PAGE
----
Can You Eat Tea Leaves? (The Answer Is, “Yes!”)

Can You Eat Tea Leaves? (The Answer Is, “Yes!”)

At Plum Deluxe, we’re often asked, “Can you eat tea leaves?” and I’m not surprised. In my opinion, most of the blends smell so good that it’s a wonder more people don’t pop a few leaves straight into their mouths like M&Ms, purely out of curiosity.

While I don’t recommend that you eat tea leaves like that, it is possible – dare I say, advisable – to eat tea leaves under certain circumstances. Loose leaf teas are wonderful as a rub, a brine, a marinade, or thrown straight into a recipe as an ingredient. Let your imagination run wild!

No matter how you prepare them, here are some basic rules of thumb (or should I say… rules of “yum”) to keep in mind when consuming tea leaves.

Overhead view of a white plate with a pile of loose leaf tea shaped into a heart in the center of it. To the left is a fork; to the right a knife. Above the place are three oranges, and apple, and a cup of tea. The overlay text reads: can you eat tea leaves?

Use a Grinder

The first thing to know is that, ideally, your tea leaves should be as finely ground as possible. There’s a reason that matcha powder – which is very finely ground green tea – is the most common way to ingest tea leaves.

Grinding the leaves to a consistency anywhere from small chunks to a fine powder will help ease digestion and generally improve the texture of the final dish. Tossing whole leaves into most recipes – say, frosting, for example – will result in unpleasant chunkiness and odd bursts of flavor. No one wants to pick entire splinters of lemongrass out of their teeth while enjoying their cupcake.

Whenever possible, pulverize your leaves with a spice grinder, a coffee grinder, a food processor, or if you want to burn some calories before you eat, a mortar and pestle. Remember, fine grinding equals fine dining.

Overhead view of a white plate with a pile of loose leaf tea shaped into a heart in the center of it. To the left is a fork; to the right a knife. Above the place are three oranges, and apple, and a cup of tea.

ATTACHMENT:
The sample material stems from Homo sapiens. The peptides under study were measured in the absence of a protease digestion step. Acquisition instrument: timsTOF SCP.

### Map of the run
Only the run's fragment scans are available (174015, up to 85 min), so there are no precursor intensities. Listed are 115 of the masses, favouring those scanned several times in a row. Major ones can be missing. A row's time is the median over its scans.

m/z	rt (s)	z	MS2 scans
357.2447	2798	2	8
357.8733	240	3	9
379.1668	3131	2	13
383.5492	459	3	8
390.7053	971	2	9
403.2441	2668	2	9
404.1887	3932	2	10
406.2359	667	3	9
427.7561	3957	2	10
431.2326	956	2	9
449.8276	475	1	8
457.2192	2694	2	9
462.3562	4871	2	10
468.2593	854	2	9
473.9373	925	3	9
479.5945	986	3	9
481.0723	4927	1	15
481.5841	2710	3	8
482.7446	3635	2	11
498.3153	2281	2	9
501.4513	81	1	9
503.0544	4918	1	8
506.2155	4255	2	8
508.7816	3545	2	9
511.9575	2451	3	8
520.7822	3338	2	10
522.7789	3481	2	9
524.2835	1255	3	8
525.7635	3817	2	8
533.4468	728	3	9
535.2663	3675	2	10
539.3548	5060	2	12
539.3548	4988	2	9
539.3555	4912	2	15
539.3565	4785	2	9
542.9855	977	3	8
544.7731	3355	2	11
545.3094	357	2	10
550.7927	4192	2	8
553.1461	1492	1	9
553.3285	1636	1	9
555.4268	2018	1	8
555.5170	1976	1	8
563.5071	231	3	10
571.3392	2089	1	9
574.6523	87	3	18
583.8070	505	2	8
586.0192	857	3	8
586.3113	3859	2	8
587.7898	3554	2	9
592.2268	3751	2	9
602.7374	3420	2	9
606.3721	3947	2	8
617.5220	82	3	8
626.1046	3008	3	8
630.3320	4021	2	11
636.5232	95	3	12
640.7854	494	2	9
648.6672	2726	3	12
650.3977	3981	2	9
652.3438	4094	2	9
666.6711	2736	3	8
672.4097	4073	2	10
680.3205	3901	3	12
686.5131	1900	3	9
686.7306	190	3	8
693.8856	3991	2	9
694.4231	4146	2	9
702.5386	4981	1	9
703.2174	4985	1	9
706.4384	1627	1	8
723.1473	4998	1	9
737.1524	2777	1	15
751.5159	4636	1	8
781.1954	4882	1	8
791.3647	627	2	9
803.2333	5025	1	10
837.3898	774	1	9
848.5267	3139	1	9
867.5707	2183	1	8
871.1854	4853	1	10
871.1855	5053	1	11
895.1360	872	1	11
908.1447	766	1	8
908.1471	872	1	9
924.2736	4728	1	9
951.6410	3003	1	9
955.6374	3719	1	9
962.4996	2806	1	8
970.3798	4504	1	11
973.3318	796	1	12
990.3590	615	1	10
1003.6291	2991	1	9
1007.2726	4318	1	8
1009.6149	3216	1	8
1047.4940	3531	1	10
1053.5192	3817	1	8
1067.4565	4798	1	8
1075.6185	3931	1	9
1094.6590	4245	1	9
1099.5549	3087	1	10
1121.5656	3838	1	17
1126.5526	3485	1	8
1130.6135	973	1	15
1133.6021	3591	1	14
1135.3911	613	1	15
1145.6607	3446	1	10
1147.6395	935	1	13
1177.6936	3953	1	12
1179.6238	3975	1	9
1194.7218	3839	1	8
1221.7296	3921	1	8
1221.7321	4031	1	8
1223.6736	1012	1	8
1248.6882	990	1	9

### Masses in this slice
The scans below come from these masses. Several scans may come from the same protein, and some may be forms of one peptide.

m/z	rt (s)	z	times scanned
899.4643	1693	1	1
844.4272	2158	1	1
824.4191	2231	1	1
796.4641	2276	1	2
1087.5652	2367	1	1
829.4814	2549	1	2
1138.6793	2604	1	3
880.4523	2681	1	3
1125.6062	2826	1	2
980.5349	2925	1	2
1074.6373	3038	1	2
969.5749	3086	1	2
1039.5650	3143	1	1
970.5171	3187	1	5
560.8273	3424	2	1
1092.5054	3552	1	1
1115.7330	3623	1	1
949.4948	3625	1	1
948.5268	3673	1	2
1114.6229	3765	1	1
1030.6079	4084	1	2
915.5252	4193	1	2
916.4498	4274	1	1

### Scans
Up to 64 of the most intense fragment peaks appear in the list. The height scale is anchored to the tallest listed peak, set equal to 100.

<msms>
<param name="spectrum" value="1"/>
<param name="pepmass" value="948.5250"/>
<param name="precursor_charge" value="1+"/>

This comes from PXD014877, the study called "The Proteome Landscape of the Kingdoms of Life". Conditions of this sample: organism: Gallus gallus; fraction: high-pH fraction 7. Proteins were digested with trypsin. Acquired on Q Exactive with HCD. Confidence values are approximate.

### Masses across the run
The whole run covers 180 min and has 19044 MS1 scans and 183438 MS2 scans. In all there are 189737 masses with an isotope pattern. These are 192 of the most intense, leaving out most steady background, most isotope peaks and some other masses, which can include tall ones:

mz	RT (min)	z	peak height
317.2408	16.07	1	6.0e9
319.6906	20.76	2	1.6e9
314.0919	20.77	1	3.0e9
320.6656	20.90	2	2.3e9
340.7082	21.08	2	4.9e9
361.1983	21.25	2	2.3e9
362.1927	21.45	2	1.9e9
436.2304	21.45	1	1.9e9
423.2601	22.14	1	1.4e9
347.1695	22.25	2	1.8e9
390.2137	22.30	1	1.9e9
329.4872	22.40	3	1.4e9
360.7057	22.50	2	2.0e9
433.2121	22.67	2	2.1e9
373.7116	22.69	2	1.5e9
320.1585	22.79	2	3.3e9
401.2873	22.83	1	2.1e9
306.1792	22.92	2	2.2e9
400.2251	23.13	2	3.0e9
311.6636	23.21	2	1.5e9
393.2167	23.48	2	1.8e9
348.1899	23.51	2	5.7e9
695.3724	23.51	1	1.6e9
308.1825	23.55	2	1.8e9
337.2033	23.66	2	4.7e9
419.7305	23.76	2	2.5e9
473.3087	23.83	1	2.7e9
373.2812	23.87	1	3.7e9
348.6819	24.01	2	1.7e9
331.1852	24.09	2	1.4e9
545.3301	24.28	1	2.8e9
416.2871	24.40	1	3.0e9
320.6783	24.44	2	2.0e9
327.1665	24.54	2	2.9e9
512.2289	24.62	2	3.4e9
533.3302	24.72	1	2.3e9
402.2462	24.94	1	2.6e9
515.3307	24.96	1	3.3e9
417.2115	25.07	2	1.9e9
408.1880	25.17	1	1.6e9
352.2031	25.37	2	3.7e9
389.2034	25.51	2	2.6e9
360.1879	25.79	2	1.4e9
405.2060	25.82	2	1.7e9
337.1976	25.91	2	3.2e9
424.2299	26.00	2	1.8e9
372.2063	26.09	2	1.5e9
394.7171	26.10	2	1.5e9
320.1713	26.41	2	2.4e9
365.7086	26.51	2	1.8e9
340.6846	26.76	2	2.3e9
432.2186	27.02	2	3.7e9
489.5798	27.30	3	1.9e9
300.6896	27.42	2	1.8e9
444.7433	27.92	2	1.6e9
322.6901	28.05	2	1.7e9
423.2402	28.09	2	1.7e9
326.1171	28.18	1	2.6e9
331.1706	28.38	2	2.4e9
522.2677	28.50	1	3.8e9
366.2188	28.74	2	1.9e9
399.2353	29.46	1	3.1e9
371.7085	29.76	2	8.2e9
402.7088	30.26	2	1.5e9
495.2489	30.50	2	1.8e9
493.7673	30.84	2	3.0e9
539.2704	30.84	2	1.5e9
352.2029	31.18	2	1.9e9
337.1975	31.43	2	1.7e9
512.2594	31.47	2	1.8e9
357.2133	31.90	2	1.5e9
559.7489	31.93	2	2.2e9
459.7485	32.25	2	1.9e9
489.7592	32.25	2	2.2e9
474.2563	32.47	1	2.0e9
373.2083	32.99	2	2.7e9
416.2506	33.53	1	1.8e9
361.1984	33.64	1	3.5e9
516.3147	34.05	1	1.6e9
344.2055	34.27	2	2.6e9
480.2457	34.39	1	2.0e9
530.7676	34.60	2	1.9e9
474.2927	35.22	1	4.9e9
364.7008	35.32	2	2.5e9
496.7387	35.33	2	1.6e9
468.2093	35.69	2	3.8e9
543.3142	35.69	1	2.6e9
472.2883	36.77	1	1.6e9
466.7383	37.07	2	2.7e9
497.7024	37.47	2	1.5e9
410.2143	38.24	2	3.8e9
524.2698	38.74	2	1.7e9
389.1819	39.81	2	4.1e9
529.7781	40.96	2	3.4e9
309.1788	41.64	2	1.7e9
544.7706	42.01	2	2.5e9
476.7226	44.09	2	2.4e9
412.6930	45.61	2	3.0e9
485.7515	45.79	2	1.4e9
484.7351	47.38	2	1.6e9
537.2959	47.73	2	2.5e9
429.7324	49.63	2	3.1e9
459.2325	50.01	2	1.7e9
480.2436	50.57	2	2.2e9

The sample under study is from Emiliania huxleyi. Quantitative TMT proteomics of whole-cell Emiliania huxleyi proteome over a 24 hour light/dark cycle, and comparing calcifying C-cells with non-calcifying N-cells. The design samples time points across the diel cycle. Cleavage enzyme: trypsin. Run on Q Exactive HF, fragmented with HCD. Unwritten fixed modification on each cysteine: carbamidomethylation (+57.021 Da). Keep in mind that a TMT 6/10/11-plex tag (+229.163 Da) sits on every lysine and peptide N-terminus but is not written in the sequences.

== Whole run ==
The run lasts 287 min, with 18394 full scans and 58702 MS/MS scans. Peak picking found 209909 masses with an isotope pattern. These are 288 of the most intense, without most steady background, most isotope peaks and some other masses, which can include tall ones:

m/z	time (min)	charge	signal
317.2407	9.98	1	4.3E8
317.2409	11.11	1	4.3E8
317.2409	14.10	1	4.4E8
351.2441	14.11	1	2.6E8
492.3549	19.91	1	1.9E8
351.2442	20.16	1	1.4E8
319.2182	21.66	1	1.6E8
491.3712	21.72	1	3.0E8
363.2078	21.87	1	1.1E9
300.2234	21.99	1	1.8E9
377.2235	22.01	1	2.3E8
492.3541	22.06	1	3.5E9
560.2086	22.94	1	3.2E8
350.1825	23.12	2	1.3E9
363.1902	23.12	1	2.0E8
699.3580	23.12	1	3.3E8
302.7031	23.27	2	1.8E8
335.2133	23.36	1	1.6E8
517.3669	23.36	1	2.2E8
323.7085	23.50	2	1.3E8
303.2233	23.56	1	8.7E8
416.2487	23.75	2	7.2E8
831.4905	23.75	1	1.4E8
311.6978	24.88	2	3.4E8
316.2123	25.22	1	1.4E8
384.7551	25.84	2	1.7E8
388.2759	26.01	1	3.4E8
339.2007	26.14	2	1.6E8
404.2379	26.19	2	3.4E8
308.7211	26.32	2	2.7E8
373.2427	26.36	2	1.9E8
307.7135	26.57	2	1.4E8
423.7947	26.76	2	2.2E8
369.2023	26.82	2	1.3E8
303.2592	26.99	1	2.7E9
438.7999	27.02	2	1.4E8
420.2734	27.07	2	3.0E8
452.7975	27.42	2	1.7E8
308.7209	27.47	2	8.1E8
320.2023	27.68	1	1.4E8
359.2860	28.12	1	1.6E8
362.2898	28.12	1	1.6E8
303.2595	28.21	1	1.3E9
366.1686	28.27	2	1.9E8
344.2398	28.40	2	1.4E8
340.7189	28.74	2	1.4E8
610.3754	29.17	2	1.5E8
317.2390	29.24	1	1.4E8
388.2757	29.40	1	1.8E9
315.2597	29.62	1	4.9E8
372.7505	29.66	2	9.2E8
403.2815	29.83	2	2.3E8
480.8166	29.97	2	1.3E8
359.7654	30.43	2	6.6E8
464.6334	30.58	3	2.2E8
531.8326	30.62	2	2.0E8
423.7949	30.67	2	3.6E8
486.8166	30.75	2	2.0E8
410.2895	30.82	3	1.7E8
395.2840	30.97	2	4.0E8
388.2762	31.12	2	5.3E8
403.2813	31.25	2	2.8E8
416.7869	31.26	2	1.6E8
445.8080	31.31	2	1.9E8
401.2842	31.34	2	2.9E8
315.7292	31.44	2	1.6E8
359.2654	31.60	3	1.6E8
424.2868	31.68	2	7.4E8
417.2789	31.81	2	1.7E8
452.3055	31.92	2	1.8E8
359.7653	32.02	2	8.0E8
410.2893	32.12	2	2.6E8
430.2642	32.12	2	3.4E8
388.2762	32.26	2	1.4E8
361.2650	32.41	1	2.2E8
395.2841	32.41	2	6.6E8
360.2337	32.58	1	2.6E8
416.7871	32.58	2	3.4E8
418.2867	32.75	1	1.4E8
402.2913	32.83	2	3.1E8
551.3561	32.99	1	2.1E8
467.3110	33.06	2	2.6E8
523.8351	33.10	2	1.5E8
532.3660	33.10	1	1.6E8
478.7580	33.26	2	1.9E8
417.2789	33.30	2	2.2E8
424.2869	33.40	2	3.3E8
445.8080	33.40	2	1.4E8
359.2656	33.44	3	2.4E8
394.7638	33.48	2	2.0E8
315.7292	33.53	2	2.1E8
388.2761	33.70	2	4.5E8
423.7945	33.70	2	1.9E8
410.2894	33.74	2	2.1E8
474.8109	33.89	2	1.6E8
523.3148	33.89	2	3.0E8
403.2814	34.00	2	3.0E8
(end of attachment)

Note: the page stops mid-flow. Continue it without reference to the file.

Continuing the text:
You Are What You Eat

There is both an upside and a possible downside to eating your tea leaves.

First, the good news: All the benefits you get when you drink tea are magnified when you eat tea. For those of you who include tea as part of your daily health regimen, this is fantastic news. You can supercharge that dose of antioxidants by going straight to the source – leave out that watery middleman and get the complete nutrient into your system!

Be careful not to overdo it, though. This concentration of nutrients can be a double-edged sword.

In addition to increasing your intake of other vitamins and minerals when you swap out sipping tea in favor of chewing it, you’ll also amp up your fiber intake. On the one hand, this could be considered a positive, especially since – generally speaking – we don’t get enough fiber in our diets. But when you abuse the power of the leaves, it could lead to digestive discomfort down the line. (Raise your hand if you’ve already learned this lesson the hard way by getting overly enthusiastic about kale…) Too much of a good thing is just that: too much.

The same can be said for the caffeine levels in tea. If you love the jolt of energy you get from your daily cuppa, just know that your little boost could be more of a blast when you eat the whole leaf rather than steeping and discarding.

There are also some who caution against eating tea whole because of pesticides and other potentially harmful substances that might remain on the leaves. Others say these amounts are so trace that they’re more or less negligible and there’s nothing to worry about. I say: If you stick with Plum Deluxe blends, you know you’re getting mindfully sourced, organic ingredients, so no problem! Plus, you won’t be eating tea leaves too often anyway, right? (Right? Remember that section?)